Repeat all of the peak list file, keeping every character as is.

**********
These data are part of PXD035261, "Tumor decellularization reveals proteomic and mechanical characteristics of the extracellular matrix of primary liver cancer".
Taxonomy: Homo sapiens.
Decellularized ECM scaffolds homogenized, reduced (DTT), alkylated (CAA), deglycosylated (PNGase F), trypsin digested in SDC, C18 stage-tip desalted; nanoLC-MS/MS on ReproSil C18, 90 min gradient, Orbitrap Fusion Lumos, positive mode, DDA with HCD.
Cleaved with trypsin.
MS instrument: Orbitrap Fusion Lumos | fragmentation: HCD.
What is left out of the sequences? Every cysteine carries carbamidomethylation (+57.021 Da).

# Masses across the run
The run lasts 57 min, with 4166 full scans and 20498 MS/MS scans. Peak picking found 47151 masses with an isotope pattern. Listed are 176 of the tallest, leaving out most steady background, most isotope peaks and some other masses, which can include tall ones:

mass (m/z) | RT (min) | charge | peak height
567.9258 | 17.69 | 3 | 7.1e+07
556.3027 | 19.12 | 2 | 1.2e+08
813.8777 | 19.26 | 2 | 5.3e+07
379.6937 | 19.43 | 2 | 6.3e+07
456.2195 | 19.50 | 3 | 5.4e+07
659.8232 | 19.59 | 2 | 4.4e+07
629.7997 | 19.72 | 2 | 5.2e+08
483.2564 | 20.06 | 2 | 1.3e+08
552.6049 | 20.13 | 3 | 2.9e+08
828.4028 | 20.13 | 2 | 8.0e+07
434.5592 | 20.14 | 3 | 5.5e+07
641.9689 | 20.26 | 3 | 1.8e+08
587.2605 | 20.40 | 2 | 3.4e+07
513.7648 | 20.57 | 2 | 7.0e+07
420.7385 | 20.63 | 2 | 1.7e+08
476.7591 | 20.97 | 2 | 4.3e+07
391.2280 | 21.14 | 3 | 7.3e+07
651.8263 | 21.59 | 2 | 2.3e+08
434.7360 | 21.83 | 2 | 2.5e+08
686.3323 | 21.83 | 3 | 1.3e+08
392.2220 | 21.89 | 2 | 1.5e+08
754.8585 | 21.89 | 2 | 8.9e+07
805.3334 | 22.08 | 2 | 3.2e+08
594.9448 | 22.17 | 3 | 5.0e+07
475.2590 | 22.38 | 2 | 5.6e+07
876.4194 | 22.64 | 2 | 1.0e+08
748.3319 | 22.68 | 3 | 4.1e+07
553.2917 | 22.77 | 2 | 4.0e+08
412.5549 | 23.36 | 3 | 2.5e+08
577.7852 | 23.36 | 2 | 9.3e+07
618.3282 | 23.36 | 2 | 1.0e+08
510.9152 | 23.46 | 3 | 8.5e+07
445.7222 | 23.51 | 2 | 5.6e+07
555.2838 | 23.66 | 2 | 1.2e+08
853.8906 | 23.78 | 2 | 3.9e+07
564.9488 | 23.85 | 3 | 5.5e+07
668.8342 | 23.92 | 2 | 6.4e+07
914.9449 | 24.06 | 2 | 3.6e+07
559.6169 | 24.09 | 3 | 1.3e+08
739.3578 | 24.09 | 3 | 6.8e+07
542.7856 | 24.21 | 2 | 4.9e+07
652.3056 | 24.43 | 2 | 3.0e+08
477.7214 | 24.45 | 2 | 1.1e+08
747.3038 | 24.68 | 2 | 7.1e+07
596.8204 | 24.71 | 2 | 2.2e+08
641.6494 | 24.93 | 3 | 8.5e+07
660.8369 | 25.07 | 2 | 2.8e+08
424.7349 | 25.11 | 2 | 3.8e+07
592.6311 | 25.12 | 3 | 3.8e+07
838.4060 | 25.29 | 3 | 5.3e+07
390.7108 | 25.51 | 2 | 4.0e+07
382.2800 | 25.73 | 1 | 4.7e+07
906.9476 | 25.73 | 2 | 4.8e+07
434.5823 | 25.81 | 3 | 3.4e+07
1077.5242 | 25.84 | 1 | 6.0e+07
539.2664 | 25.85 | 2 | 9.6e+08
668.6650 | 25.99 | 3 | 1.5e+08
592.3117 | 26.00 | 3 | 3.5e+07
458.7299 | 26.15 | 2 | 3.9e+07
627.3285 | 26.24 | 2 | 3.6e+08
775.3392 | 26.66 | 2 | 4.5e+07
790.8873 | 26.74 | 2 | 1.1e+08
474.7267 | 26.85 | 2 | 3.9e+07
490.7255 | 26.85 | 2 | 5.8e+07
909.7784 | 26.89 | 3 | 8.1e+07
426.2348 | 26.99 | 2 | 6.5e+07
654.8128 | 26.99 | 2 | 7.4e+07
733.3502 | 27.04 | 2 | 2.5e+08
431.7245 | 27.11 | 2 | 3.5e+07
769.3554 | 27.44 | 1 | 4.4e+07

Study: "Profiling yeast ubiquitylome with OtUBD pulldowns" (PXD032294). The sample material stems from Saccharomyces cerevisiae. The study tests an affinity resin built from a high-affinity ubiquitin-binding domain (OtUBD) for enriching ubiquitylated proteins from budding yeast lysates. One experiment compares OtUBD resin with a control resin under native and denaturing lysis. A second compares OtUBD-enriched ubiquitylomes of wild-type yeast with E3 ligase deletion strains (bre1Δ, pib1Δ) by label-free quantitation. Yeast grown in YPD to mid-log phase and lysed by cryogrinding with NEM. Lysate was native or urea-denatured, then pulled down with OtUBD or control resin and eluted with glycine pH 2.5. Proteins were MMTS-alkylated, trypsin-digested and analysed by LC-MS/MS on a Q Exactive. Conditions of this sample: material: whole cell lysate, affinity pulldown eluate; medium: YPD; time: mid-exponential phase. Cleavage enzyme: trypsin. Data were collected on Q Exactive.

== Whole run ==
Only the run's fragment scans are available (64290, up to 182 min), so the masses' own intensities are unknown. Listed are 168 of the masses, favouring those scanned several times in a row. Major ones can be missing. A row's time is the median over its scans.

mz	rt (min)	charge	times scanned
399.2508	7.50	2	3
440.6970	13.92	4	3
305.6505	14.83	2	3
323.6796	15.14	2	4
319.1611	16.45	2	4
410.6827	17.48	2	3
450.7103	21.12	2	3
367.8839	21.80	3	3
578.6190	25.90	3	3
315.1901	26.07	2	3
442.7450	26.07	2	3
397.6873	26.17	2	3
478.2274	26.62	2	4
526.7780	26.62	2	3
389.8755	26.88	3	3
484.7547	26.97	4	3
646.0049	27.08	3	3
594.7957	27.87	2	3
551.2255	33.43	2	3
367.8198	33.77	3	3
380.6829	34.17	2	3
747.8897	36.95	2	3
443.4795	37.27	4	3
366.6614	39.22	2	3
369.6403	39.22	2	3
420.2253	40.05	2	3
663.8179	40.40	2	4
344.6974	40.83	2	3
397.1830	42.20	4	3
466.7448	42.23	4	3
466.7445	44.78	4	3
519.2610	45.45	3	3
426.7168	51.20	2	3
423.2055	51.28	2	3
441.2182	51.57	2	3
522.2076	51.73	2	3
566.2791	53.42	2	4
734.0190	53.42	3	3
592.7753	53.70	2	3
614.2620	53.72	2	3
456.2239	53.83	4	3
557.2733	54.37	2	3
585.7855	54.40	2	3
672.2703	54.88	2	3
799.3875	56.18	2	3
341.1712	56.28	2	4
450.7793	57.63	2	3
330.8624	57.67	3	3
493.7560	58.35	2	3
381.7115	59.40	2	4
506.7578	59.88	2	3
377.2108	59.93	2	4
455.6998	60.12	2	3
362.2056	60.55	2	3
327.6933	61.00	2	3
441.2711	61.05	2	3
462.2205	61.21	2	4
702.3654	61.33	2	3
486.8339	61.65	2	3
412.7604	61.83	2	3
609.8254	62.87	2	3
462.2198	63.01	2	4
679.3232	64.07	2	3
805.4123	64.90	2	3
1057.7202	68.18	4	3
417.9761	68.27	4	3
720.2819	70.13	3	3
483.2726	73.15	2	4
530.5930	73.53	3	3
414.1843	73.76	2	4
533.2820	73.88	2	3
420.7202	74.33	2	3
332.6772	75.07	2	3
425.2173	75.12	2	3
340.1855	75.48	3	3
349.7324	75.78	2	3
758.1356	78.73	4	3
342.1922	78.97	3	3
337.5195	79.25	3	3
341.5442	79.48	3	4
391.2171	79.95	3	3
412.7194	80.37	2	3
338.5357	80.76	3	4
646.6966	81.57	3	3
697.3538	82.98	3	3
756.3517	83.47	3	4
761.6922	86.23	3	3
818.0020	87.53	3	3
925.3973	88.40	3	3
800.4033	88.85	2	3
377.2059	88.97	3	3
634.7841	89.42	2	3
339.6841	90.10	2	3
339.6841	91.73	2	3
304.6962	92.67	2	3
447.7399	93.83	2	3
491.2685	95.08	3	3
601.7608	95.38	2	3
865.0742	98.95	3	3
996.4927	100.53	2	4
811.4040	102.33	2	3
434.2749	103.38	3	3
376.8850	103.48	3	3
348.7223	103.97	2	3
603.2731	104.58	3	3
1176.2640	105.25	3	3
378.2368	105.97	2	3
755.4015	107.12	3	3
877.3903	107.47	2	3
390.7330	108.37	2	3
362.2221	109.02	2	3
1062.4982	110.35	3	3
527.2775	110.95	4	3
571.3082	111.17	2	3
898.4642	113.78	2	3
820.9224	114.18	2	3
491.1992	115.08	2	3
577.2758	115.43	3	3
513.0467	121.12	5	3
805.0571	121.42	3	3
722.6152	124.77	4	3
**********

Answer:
These data are part of PXD035261, "Tumor decellularization reveals proteomic and mechanical characteristics of the extracellular matrix of primary liver cancer".
Taxonomy: Homo sapiens.
Decellularized ECM scaffolds homogenized, reduced (DTT), alkylated (CAA), deglycosylated (PNGase F), trypsin digested in SDC, C18 stage-tip desalted; nanoLC-MS/MS on ReproSil C18, 90 min gradient, Orbitrap Fusion Lumos, positive mode, DDA with HCD.
Cleaved with trypsin.
MS instrument: Orbitrap Fusion Lumos | fragmentation: HCD.
What is left out of the sequences? Every cysteine carries carbamidomethylation (+57.021 Da).

# Masses across the run
The run lasts 57 min, with 4166 full scans and 20498 MS/MS scans. Peak picking found 47151 masses with an isotope pattern. Listed are 176 of the tallest, leaving out most steady background, most isotope peaks and some other masses, which can include tall ones:

mass (m/z) | RT (min) | charge | peak height
567.9258 | 17.69 | 3 | 7.1e+07
556.3027 | 19.12 | 2 | 1.2e+08
813.8777 | 19.26 | 2 | 5.3e+07
379.6937 | 19.43 | 2 | 6.3e+07
456.2195 | 19.50 | 3 | 5.4e+07
659.8232 | 19.59 | 2 | 4.4e+07
629.7997 | 19.72 | 2 | 5.2e+08
483.2564 | 20.06 | 2 | 1.3e+08
552.6049 | 20.13 | 3 | 2.9e+08
828.4028 | 20.13 | 2 | 8.0e+07
434.5592 | 20.14 | 3 | 5.5e+07
641.9689 | 20.26 | 3 | 1.8e+08
587.2605 | 20.40 | 2 | 3.4e+07
513.7648 | 20.57 | 2 | 7.0e+07
420.7385 | 20.63 | 2 | 1.7e+08
476.7591 | 20.97 | 2 | 4.3e+07
391.2280 | 21.14 | 3 | 7.3e+07
651.8263 | 21.59 | 2 | 2.3e+08
434.7360 | 21.83 | 2 | 2.5e+08
686.3323 | 21.83 | 3 | 1.3e+08
392.2220 | 21.89 | 2 | 1.5e+08
754.8585 | 21.89 | 2 | 8.9e+07
805.3334 | 22.08 | 2 | 3.2e+08
594.9448 | 22.17 | 3 | 5.0e+07
475.2590 | 22.38 | 2 | 5.6e+07
876.4194 | 22.64 | 2 | 1.0e+08
748.3319 | 22.68 | 3 | 4.1e+07
553.2917 | 22.77 | 2 | 4.0e+08
412.5549 | 23.36 | 3 | 2.5e+08
577.7852 | 23.36 | 2 | 9.3e+07
618.3282 | 23.36 | 2 | 1.0e+08
510.9152 | 23.46 | 3 | 8.5e+07
445.7222 | 23.51 | 2 | 5.6e+07
555.2838 | 23.66 | 2 | 1.2e+08
853.8906 | 23.78 | 2 | 3.9e+07
564.9488 | 23.85 | 3 | 5.5e+07
668.8342 | 23.92 | 2 | 6.4e+07
914.9449 | 24.06 | 2 | 3.6e+07
559.6169 | 24.09 | 3 | 1.3e+08
739.3578 | 24.09 | 3 | 6.8e+07
542.7856 | 24.21 | 2 | 4.9e+07
652.3056 | 24.43 | 2 | 3.0e+08
477.7214 | 24.45 | 2 | 1.1e+08
747.3038 | 24.68 | 2 | 7.1e+07
596.8204 | 24.71 | 2 | 2.2e+08
641.6494 | 24.93 | 3 | 8.5e+07
660.8369 | 25.07 | 2 | 2.8e+08
424.7349 | 25.11 | 2 | 3.8e+07
592.6311 | 25.12 | 3 | 3.8e+07
838.4060 | 25.29 | 3 | 5.3e+07
390.7108 | 25.51 | 2 | 4.0e+07
382.2800 | 25.73 | 1 | 4.7e+07
906.9476 | 25.73 | 2 | 4.8e+07
434.5823 | 25.81 | 3 | 3.4e+07
1077.5242 | 25.84 | 1 | 6.0e+07
539.2664 | 25.85 | 2 | 9.6e+08
668.6650 | 25.99 | 3 | 1.5e+08
592.3117 | 26.00 | 3 | 3.5e+07
458.7299 | 26.15 | 2 | 3.9e+07
627.3285 | 26.24 | 2 | 3.6e+08
775.3392 | 26.66 | 2 | 4.5e+07
790.8873 | 26.74 | 2 | 1.1e+08
474.7267 | 26.85 | 2 | 3.9e+07
490.7255 | 26.85 | 2 | 5.8e+07
909.7784 | 26.89 | 3 | 8.1e+07
426.2348 | 26.99 | 2 | 6.5e+07
654.8128 | 26.99 | 2 | 7.4e+07
733.3502 | 27.04 | 2 | 2.5e+08
431.7245 | 27.11 | 2 | 3.5e+07
769.3554 | 27.44 | 1 | 4.4e+07

Study: "Profiling yeast ubiquitylome with OtUBD pulldowns" (PXD032294). The sample material stems from Saccharomyces cerevisiae. The study tests an affinity resin built from a high-affinity ubiquitin-binding domain (OtUBD) for enriching ubiquitylated proteins from budding yeast lysates. One experiment compares OtUBD resin with a control resin under native and denaturing lysis. A second compares OtUBD-enriched ubiquitylomes of wild-type yeast with E3 ligase deletion strains (bre1Δ, pib1Δ) by label-free quantitation. Yeast grown in YPD to mid-log phase and lysed by cryogrinding with NEM. Lysate was native or urea-denatured, then pulled down with OtUBD or control resin and eluted with glycine pH 2.5. Proteins were MMTS-alkylated, trypsin-digested and analysed by LC-MS/MS on a Q Exactive. Conditions of this sample: material: whole cell lysate, affinity pulldown eluate; medium: YPD; time: mid-exponential phase. Cleavage enzyme: trypsin. Data were collected on Q Exactive.

== Whole run ==
Only the run's fragment scans are available (64290, up to 182 min), so the masses' own intensities are unknown. Listed are 168 of the masses, favouring those scanned several times in a row. Major ones can be missing. A row's time is the median over its scans.

mz	rt (min)	charge	times scanned
399.2508	7.50	2	3
440.6970	13.92	4	3
305.6505	14.83	2	3
323.6796	15.14	2	4
319.1611	16.45	2	4
410.6827	17.48	2	3
450.7103	21.12	2	3
367.8839	21.80	3	3
578.6190	25.90	3	3
315.1901	26.07	2	3
442.7450	26.07	2	3
397.6873	26.17	2	3
478.2274	26.62	2	4
526.7780	26.62	2	3
389.8755	26.88	3	3
484.7547	26.97	4	3
646.0049	27.08	3	3
594.7957	27.87	2	3
551.2255	33.43	2	3
367.8198	33.77	3	3
380.6829	34.17	2	3
747.8897	36.95	2	3
443.4795	37.27	4	3
366.6614	39.22	2	3
369.6403	39.22	2	3
420.2253	40.05	2	3
663.8179	40.40	2	4
344.6974	40.83	2	3
397.1830	42.20	4	3
466.7448	42.23	4	3
466.7445	44.78	4	3
519.2610	45.45	3	3
426.7168	51.20	2	3
423.2055	51.28	2	3
441.2182	51.57	2	3
522.2076	51.73	2	3
566.2791	53.42	2	4
734.0190	53.42	3	3
592.7753	53.70	2	3
614.2620	53.72	2	3
456.2239	53.83	4	3
557.2733	54.37	2	3
585.7855	54.40	2	3
672.2703	54.88	2	3
799.3875	56.18	2	3
341.1712	56.28	2	4
450.7793	57.63	2	3
330.8624	57.67	3	3
493.7560	58.35	2	3
381.7115	59.40	2	4
506.7578	59.88	2	3
377.2108	59.93	2	4
455.6998	60.12	2	3
362.2056	60.55	2	3
327.6933	61.00	2	3
441.2711	61.05	2	3
462.2205	61.21	2	4
702.3654	61.33	2	3
486.8339	61.65	2	3
412.7604	61.83	2	3
609.8254	62.87	2	3
462.2198	63.01	2	4
679.3232	64.07	2	3
805.4123	64.90	2	3
1057.7202	68.18	4	3
417.9761	68.27	4	3
720.2819	70.13	3	3
483.2726	73.15	2	4
530.5930	73.53	3	3
414.1843	73.76	2	4
533.2820	73.88	2	3
420.7202	74.33	2	3
332.6772	75.07	2	3
425.2173	75.12	2	3
340.1855	75.48	3	3
349.7324	75.78	2	3
758.1356	78.73	4	3
342.1922	78.97	3	3
337.5195	79.25	3	3
341.5442	79.48	3	4
391.2171	79.95	3	3
412.7194	80.37	2	3
338.5357	80.76	3	4
646.6966	81.57	3	3
697.3538	82.98	3	3
756.3517	83.47	3	4
761.6922	86.23	3	3
818.0020	87.53	3	3
925.3973	88.40	3	3
800.4033	88.85	2	3
377.2059	88.97	3	3
634.7841	89.42	2	3
339.6841	90.10	2	3
339.6841	91.73	2	3
304.6962	92.67	2	3
447.7399	93.83	2	3
491.2685	95.08	3	3
601.7608	95.38	2	3
865.0742	98.95	3	3
996.4927	100.53	2	4
811.4040	102.33	2	3
434.2749	103.38	3	3
376.8850	103.48	3	3
348.7223	103.97	2	3
603.2731	104.58	3	3
1176.2640	105.25	3	3
378.2368	105.97	2	3
755.4015	107.12	3	3
877.3903	107.47	2	3
390.7330	108.37	2	3
362.2221	109.02	2	3
1062.4982	110.35	3	3
527.2775	110.95	4	3
571.3082	111.17	2	3
898.4642	113.78	2	3
820.9224	114.18	2	3
491.1992	115.08	2	3
577.2758	115.43	3	3
513.0467	121.12	5	3
805.0571	121.42	3	3
722.6152	124.77	4	3